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Photoshop CC 2019 adds a bunch of new features, but there is very little mentioned in the update notes about there being any significant performance improvements. At the same time, NVIDIA's new RTX GPUs are now available, but as we saw in our previous Photoshop CC 2018: NVIDIA GeForce RTX 2080 & 2080 Ti Performance article, Photoshop currently doesn't really need all the power that these cards have.
So why are we publishing another round of tests looking at the RTX cards in Photoshop? Well, there are three things that have changed since our previous article came out:
- Photoshop CC 2019 has launched
- The NVIDIA GeForce RTX 2070 8GB GPU is now available
- The Intel Core i9 9900K 8 Core CPU is now available which is 16% faster than the i7 8700K in Photoshop
To be honest, we don't expect any of these to really change our conclusions, but the more things change, the more likely we are to be surprised by something we didn't expect. So, it is time to update our Photoshop CC GPU testing with the latest hardware and software.
If you would like to skip over our test setup and benchmark result/analysis sections, feel free to jump right to the Conclusion section.
Test Setup & Methodology
Listed below is the test platform we will be using in our testing:
|Gigabyte Z390 Aorus Pro WiFi
|Intel Core i9 9900K 8 Core
3.6GHz (5.0GHz Turbo)
|4x DDR4-2666 16GB (64GB total)
|Samsung 960 Pro 1TB M.2 PCI-E x4 NVMe SSD
|Windows 10 Pro 64-bit
|Photoshop CC 2019 (ver. 20.0.0)
To see how the new RTX cards perform in Photoshop, we tested it against a selection of cards from NVIDIA and AMD as well as the integrated Intel UHD 630 graphics that is built into the Core i9 9900K.
For the testing itself, we will be using version 18.10 of our Puget Systems Photoshop CC 2019 Benchmark which is currently available for public download. This benchmark tests a range of general tasks (open/save, resize, content aware fill, etc.), filters, as well as panorama photomerge. Not all of these tasks are GPU accelerated, however, so in this article we will primarily be looking at just the tasks that are as well as the combined "GPU Score" from these tasks. Full details on the benchmark are available on the benchmark download page.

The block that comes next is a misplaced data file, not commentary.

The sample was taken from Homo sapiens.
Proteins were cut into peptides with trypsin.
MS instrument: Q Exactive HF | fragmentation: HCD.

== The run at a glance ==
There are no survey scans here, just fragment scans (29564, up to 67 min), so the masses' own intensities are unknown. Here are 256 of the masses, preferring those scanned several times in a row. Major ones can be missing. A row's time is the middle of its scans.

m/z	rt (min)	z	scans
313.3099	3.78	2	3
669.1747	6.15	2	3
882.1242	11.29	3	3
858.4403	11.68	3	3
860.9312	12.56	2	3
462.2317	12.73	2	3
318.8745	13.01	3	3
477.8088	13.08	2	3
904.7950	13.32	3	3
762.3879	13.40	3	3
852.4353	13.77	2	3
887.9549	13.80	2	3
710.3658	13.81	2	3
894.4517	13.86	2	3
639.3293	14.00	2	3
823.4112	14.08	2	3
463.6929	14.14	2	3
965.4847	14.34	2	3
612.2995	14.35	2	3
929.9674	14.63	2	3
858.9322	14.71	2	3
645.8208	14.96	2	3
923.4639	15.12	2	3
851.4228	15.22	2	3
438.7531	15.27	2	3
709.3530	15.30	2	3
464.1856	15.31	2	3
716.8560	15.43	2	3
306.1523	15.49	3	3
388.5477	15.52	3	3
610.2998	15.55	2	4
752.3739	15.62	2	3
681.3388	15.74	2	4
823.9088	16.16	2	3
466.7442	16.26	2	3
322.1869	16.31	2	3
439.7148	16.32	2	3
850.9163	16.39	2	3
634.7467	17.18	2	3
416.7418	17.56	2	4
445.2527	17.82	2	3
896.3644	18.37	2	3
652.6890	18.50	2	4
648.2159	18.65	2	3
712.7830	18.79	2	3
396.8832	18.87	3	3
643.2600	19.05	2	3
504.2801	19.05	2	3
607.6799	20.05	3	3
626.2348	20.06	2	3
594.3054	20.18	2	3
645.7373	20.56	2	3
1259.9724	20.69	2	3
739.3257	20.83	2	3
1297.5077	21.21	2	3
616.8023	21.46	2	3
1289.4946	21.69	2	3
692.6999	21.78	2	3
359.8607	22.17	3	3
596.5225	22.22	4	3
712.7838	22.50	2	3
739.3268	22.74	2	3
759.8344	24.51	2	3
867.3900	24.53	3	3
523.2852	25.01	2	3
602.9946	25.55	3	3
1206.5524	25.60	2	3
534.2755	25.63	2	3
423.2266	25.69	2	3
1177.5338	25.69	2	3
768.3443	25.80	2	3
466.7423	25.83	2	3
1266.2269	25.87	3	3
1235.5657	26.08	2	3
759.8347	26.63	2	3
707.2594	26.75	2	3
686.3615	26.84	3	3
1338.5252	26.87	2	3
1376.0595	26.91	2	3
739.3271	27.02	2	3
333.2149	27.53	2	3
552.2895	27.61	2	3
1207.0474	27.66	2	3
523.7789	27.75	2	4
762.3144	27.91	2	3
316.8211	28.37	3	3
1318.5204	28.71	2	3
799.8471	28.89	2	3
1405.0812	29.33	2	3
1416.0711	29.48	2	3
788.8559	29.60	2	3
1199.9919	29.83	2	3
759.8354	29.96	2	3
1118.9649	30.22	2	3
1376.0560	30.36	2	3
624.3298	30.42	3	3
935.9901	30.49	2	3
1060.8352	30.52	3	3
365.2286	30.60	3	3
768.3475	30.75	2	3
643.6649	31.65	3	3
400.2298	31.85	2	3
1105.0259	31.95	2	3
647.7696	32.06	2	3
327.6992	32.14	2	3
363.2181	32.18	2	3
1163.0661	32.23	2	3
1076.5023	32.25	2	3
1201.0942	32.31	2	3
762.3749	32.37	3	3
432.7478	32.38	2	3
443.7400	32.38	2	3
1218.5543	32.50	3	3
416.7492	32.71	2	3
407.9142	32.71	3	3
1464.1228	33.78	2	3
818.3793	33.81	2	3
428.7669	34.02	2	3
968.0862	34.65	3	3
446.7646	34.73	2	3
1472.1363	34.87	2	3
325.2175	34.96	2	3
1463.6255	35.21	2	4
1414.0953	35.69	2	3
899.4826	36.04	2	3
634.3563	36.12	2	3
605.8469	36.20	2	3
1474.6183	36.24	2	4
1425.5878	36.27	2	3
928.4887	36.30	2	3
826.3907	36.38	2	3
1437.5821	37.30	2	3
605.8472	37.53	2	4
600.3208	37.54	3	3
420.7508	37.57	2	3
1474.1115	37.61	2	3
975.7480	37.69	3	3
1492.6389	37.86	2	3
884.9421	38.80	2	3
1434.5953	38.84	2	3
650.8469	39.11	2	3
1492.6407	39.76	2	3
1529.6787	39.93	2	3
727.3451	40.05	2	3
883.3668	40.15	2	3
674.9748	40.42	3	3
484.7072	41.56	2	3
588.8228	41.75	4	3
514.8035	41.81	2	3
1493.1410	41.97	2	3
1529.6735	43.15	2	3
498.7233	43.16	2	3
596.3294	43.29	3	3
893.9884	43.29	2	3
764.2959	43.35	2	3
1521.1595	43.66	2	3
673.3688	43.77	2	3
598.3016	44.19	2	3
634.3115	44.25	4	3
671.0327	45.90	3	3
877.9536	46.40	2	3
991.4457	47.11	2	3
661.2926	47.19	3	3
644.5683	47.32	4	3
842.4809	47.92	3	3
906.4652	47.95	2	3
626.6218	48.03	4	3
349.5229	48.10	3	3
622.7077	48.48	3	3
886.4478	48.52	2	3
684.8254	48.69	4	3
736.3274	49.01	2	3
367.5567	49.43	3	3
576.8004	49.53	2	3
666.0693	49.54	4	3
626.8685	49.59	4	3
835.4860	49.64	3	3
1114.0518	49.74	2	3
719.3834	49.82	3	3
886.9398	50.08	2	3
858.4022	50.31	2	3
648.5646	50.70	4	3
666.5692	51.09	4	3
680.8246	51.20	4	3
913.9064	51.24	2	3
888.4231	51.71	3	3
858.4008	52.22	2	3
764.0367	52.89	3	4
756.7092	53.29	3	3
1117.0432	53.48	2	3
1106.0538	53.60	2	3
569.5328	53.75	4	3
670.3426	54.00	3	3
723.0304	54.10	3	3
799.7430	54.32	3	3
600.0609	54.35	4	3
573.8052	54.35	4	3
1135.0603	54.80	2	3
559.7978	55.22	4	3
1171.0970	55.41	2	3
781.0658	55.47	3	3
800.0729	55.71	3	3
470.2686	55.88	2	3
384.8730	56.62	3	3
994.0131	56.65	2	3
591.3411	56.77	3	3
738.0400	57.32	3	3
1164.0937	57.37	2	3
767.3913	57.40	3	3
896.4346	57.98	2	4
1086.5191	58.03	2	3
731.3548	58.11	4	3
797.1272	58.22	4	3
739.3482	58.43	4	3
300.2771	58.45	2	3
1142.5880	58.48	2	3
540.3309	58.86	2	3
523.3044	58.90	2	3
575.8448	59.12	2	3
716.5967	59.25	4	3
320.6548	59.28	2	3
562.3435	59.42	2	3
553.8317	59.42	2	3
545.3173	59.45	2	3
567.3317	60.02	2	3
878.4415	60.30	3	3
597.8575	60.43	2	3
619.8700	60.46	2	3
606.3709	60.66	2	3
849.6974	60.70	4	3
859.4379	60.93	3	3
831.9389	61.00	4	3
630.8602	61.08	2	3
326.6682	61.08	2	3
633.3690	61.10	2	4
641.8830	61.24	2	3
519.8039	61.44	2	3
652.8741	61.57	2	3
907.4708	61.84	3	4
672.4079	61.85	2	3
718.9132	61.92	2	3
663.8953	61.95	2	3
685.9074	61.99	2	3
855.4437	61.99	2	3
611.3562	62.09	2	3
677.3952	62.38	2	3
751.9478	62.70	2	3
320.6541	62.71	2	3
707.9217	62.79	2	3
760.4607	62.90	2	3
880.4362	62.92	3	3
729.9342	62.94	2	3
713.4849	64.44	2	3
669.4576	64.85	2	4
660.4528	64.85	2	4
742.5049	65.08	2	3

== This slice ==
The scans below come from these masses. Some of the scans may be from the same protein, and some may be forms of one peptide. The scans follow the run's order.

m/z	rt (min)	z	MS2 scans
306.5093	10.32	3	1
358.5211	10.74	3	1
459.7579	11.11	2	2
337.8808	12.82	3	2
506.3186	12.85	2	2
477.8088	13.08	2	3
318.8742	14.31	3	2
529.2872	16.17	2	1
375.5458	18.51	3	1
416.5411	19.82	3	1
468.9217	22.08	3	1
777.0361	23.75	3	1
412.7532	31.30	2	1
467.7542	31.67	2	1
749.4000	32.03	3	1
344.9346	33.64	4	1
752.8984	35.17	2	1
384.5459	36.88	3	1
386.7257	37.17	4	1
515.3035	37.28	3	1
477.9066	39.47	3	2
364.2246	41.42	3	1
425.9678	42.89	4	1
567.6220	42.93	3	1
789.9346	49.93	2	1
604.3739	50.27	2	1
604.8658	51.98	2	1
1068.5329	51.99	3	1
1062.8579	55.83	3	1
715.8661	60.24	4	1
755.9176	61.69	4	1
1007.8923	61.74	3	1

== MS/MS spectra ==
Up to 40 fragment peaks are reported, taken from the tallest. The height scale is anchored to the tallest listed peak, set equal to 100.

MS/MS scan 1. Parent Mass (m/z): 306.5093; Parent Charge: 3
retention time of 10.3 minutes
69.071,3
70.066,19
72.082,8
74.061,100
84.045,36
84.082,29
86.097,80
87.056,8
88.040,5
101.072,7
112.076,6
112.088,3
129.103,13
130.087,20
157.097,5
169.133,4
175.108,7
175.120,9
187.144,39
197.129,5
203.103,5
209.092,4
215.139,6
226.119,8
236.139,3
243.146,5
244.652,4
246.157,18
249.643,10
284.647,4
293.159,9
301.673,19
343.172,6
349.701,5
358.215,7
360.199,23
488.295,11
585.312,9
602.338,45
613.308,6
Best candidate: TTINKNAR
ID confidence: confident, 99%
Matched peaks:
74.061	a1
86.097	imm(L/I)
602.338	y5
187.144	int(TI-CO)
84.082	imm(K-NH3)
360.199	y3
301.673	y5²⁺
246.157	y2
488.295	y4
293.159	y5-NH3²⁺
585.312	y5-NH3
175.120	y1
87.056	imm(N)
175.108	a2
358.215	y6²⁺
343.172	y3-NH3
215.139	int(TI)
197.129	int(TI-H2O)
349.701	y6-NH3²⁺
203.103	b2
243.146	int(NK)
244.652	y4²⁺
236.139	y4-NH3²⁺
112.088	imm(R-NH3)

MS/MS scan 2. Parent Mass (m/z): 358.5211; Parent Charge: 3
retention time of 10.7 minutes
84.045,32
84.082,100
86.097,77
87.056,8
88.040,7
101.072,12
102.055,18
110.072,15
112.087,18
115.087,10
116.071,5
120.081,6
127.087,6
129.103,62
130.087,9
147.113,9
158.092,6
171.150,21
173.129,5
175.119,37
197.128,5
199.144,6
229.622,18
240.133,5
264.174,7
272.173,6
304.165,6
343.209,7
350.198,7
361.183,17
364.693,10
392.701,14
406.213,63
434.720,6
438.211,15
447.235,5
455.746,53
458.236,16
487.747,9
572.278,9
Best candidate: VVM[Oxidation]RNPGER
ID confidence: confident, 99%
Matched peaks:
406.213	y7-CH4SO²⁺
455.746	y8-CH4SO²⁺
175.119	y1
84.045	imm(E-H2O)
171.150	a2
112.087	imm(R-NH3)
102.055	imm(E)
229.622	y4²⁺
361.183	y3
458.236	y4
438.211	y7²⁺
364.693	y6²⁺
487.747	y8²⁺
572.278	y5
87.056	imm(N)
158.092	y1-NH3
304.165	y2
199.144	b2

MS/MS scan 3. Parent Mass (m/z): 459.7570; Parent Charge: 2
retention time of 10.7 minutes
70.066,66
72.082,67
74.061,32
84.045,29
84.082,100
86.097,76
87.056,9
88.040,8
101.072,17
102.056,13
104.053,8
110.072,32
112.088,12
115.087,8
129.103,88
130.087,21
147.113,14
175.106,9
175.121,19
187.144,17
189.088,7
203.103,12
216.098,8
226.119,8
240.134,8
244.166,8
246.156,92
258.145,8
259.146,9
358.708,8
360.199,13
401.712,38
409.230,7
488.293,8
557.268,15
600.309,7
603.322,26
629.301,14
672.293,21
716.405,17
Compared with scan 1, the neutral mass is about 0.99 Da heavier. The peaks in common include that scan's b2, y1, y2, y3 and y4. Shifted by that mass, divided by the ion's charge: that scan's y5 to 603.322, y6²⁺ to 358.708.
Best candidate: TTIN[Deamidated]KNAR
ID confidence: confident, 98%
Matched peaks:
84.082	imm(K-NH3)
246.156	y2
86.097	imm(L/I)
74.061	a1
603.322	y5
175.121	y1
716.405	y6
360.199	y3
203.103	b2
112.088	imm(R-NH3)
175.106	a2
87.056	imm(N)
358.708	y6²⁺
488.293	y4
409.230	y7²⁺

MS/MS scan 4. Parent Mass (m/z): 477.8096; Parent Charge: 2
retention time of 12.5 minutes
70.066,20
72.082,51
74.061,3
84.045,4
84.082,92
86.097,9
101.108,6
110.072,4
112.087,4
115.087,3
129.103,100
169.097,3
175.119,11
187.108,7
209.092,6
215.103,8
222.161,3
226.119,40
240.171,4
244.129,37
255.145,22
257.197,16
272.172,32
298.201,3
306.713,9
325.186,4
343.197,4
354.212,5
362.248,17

While our benchmark presents various scores based on the performance of each task, we also wanted to provide the individual result for each task in case there is a specific task someone may be interested in. Tests that are directly utilizing the GPU are marked in blue, but feel free to skip to the next section for our analysis of these results.
Our Photoshop Benchmark includes a large number of tasks that don't utilize the GPU, but there are five tasks in our benchmark that should show a benefit to having a more powerful GPU. Along with all the other tasks, these are run in both 8 Bits/Channel and 16 Bits/Channel mode and make up the two GPU scores of our benchmark.
If you like big, drastic performance differences, you will be disappointed. Almost any dedicated GPU is going to be way faster than the integrated graphics on the Intel Core i9 9900K, but once you get to a mid-range card, there really isn't much to gain from using a more powerful GPU. Technically, the RTX 2080 and RTX 2080 Ti are the fastest GPUs we have ever tested for Photoshop and the RTX 2070 is only 2% slower than them… but even the GTX 1070 kept up with them. To be fair, this isn't the fault of these cards at all, it is simply the fact that Photoshop is typically much more CPU-limited even when we are using the Core i9 9900K which is the fastest CPU for Photoshop currently available.
Are the RTX video cards good for Photoshop CC 2019?
Since Photoshop is relatively light in the way of GPU acceleration, the RTX 2070, 2080 and 2080 Ti probably aren't worth purchasing simply for their raw performance. They are technically among the fastest GPUs we have ever tested for Photoshop, but they are only 8% faster than a humble GTX 1060.
Something to keep in mind is that while the RTX GPUs are not necessary for Photoshop today, there is a chance that they will be better in the future. These cards have new types of cores (RT and Tensor cores) that could potentially have significant performance advantages for some tasks. Or, they might never be used in Photoshop at all. It really comes down to whether or not the Photoshop developers are willing or able to make effectively use of these new features. With how much Adobe is investing in Machine Learning with their Adobe Sensei program, our guess is that at least the Tensor cores will eventually be leveraged in some way, but whether it will happen in Photoshop CC 2020 or Photoshop CC 2030 is unknown at the moment.
Overall, the RTX cards are likely more powerful than you would ever need for Photoshop, but if you already need a high-end GPU for other applications (Premiere Pro, GPU-based rendering, etc.) we would highly recommend using one of these RTX cards over the older GTX series if possible. Exactly which GPU to choose, however, it going to be largely decided by those other applications rather than Photoshop.
If you are interested in how the RTX cards perform in other applications, be sure to check out our recent Video Card articles as we have a number of other articles for the RTX series GPUs.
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